3. Write narratives to develop real or imagined experiences or events using effective technique, well-chosen details, and well-structured event sequences.
a. Engage and orient the reader by setting out a problem, situation, or observation and its significance, establishing one or multiple point(s) of view, and introducing a narrator and/or characters; create a smooth progression of experiences or events.
b. Use narrative techniques, such as dialogue, pacing, description, reflection, and multiple plot lines, to develop experiences, events, and/or characters.
c. Use a variety of techniques to sequence events so that they build on one another to create a coherent whole and build toward a particular tone and outcome (e.g., a sense of mystery, suspense, growth, or resolution).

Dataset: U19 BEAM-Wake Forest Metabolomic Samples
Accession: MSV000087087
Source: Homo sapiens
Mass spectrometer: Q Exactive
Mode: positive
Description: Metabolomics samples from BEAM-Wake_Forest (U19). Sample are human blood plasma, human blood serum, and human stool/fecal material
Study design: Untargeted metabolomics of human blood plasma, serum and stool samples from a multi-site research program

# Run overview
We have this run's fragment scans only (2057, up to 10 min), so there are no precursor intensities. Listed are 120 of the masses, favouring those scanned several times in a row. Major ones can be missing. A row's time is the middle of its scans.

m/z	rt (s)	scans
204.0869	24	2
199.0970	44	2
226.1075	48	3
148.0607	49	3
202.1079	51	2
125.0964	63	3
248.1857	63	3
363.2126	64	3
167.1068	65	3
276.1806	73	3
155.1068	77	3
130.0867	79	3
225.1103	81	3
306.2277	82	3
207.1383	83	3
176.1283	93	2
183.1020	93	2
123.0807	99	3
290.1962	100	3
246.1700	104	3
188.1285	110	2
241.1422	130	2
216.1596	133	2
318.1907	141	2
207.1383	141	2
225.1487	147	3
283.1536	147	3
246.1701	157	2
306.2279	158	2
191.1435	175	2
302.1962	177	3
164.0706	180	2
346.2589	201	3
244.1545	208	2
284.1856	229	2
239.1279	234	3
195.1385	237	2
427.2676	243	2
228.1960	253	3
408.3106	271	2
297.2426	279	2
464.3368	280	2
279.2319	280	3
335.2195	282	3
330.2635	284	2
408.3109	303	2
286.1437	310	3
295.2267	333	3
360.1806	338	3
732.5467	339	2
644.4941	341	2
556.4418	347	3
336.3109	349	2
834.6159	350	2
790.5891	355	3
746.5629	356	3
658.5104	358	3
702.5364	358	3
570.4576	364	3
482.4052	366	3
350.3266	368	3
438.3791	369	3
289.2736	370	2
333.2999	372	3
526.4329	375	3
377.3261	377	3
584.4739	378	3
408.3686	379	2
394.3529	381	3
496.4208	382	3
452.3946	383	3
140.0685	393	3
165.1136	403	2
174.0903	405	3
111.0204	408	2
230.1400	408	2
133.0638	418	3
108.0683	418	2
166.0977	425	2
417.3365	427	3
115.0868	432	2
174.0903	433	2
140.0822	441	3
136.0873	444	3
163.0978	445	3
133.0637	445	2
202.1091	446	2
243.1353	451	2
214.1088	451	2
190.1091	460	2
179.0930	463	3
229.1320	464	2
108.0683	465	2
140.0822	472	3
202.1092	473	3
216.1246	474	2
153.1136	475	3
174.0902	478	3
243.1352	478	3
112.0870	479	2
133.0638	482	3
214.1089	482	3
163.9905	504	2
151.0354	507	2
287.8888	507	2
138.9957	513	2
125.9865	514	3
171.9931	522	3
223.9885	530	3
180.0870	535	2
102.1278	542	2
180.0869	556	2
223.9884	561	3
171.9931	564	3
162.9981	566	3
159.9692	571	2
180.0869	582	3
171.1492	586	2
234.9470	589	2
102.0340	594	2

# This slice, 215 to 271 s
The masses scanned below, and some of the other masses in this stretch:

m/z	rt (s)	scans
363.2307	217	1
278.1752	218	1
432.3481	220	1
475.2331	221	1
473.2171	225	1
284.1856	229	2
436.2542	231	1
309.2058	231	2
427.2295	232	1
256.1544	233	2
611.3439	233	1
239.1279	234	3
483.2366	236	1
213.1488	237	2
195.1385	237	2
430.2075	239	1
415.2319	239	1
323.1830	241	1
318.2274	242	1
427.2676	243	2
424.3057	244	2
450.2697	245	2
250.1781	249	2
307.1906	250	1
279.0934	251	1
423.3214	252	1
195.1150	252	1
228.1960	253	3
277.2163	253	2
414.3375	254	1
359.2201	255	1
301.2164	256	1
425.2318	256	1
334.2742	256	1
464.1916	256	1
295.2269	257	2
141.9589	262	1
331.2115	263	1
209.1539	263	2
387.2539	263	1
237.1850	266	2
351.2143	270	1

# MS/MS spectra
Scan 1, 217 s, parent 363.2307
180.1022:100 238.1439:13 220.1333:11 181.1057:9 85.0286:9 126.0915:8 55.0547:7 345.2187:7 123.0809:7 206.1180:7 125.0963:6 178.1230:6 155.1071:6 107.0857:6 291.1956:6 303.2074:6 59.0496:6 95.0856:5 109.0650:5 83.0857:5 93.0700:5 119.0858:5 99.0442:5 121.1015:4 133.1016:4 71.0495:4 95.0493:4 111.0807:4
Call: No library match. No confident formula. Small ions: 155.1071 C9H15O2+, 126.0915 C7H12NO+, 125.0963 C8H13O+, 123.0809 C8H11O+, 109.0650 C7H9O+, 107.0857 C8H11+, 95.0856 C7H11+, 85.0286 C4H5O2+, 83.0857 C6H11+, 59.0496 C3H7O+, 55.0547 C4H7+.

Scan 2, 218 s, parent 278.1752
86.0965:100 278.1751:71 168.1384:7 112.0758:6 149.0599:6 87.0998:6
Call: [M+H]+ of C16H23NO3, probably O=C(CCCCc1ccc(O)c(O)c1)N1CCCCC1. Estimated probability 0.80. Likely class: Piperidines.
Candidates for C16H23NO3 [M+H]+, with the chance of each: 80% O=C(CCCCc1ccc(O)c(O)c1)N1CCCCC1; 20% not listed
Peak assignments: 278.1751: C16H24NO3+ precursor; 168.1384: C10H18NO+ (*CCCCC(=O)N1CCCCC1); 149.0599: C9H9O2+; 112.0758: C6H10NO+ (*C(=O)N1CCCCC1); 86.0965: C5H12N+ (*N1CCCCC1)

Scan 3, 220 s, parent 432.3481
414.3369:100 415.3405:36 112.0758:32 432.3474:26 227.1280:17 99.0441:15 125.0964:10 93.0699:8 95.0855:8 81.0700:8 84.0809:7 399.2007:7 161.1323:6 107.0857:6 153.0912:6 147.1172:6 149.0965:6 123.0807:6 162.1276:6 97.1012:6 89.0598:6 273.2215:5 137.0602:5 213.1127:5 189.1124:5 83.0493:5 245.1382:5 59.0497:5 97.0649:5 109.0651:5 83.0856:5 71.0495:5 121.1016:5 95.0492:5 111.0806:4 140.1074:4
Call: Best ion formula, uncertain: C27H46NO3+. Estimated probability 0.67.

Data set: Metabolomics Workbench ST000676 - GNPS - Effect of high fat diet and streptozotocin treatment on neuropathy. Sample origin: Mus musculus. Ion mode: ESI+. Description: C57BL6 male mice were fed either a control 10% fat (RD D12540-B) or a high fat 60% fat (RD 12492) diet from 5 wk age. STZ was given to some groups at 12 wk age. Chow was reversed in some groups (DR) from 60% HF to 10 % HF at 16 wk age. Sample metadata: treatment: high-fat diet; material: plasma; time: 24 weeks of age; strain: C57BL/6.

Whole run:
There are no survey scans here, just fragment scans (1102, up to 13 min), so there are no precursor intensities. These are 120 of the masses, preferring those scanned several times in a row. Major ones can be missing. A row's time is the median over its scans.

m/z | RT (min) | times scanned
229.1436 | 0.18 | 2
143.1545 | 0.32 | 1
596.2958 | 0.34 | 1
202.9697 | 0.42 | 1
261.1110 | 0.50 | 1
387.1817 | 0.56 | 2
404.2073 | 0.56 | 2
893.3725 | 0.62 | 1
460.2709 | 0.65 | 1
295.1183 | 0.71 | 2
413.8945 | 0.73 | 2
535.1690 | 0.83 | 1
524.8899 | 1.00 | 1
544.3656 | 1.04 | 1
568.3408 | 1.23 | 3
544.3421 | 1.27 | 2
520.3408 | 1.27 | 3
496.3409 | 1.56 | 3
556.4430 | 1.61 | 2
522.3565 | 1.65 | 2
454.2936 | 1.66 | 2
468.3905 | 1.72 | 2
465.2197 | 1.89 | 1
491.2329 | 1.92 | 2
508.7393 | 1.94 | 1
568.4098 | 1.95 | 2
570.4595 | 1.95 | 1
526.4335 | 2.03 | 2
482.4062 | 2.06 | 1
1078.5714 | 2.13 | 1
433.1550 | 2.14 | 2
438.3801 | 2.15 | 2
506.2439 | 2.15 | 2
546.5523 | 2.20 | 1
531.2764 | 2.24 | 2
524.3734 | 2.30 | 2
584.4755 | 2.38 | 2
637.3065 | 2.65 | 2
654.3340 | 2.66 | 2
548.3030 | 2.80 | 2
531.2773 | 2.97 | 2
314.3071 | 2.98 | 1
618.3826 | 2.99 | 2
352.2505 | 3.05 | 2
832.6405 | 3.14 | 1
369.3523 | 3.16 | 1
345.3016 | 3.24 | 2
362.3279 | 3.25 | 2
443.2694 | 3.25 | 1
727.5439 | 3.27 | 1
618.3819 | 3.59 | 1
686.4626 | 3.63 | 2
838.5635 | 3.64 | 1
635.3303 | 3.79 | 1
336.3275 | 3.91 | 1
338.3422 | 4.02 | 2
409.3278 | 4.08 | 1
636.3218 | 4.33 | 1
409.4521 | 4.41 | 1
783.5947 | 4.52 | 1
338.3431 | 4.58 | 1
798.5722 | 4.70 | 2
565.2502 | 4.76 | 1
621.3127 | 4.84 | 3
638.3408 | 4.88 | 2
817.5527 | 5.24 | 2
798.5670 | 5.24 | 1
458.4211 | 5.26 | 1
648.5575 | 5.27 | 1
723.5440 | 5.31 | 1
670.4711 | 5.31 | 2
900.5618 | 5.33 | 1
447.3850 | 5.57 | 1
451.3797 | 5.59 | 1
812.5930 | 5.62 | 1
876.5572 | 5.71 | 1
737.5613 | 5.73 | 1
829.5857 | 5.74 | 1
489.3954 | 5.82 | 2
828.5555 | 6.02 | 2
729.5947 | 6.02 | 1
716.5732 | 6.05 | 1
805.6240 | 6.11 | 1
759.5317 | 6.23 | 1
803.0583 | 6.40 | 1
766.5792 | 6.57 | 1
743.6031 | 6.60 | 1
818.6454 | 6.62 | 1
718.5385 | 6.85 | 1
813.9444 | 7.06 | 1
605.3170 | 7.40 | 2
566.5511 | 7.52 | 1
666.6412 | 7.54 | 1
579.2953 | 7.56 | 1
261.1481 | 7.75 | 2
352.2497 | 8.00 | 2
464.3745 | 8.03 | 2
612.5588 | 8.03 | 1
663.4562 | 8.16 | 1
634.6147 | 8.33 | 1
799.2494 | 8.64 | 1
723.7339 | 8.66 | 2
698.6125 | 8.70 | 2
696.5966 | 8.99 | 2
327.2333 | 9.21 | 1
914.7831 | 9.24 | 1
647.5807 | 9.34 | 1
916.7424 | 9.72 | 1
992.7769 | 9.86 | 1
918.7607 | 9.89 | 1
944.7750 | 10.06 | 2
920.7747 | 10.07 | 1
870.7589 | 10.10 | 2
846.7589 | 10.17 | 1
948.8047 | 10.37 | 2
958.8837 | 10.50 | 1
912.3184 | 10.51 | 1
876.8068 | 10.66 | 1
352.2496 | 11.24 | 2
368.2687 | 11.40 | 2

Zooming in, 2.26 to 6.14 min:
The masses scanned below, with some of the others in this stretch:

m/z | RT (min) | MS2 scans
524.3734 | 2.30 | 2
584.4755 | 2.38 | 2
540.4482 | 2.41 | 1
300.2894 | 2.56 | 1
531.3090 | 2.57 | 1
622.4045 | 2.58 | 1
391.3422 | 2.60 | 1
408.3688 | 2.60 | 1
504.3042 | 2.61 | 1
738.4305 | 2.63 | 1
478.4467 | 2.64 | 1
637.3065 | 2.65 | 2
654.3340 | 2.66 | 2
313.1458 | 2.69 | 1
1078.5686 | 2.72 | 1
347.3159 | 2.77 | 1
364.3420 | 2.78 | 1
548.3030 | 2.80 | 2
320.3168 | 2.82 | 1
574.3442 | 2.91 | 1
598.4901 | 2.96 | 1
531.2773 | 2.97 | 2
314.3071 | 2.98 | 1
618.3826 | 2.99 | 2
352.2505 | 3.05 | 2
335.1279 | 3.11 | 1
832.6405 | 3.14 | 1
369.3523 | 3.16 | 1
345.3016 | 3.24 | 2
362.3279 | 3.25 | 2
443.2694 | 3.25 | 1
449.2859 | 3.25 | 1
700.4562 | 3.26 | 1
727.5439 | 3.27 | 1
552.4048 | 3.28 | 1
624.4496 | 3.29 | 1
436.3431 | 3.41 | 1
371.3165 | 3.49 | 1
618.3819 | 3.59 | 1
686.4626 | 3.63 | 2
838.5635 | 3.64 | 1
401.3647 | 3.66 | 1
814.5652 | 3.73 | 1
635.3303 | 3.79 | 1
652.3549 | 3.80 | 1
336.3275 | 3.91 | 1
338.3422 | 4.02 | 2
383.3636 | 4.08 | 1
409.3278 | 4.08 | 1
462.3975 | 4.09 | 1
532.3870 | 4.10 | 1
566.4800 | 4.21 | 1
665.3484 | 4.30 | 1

d. Use precise words and phrases, telling details, and sensory language to convey a vivid picture of the experiences, events, setting, and/or characters.
e. Provide a conclusion that follows from and reflects on what is experienced, observed, or resolved over the course of the narrative.
Production and Distribution of Writing
4. Produce clear and coherent writing in which the development, organization, and style are appropriate to task, purpose, and audience. (Grade-specific
expectations for writing types are defined in standards 1–3 above.)
5. Develop and strengthen writing as needed by planning, revising, editing, rewriting, or trying a new approach, focusing on addressing what is most significant for a specific purpose and audience. (Editing for conventions should demonstrate command of Language standards 1–3 up to and including grades 9–10 on page 54.)
6. Use technology, including the Internet, to produce, publish, and update individual or shared writing products, taking advantage of technology’s capacity to link to other information and to display information flexibly and dynamically.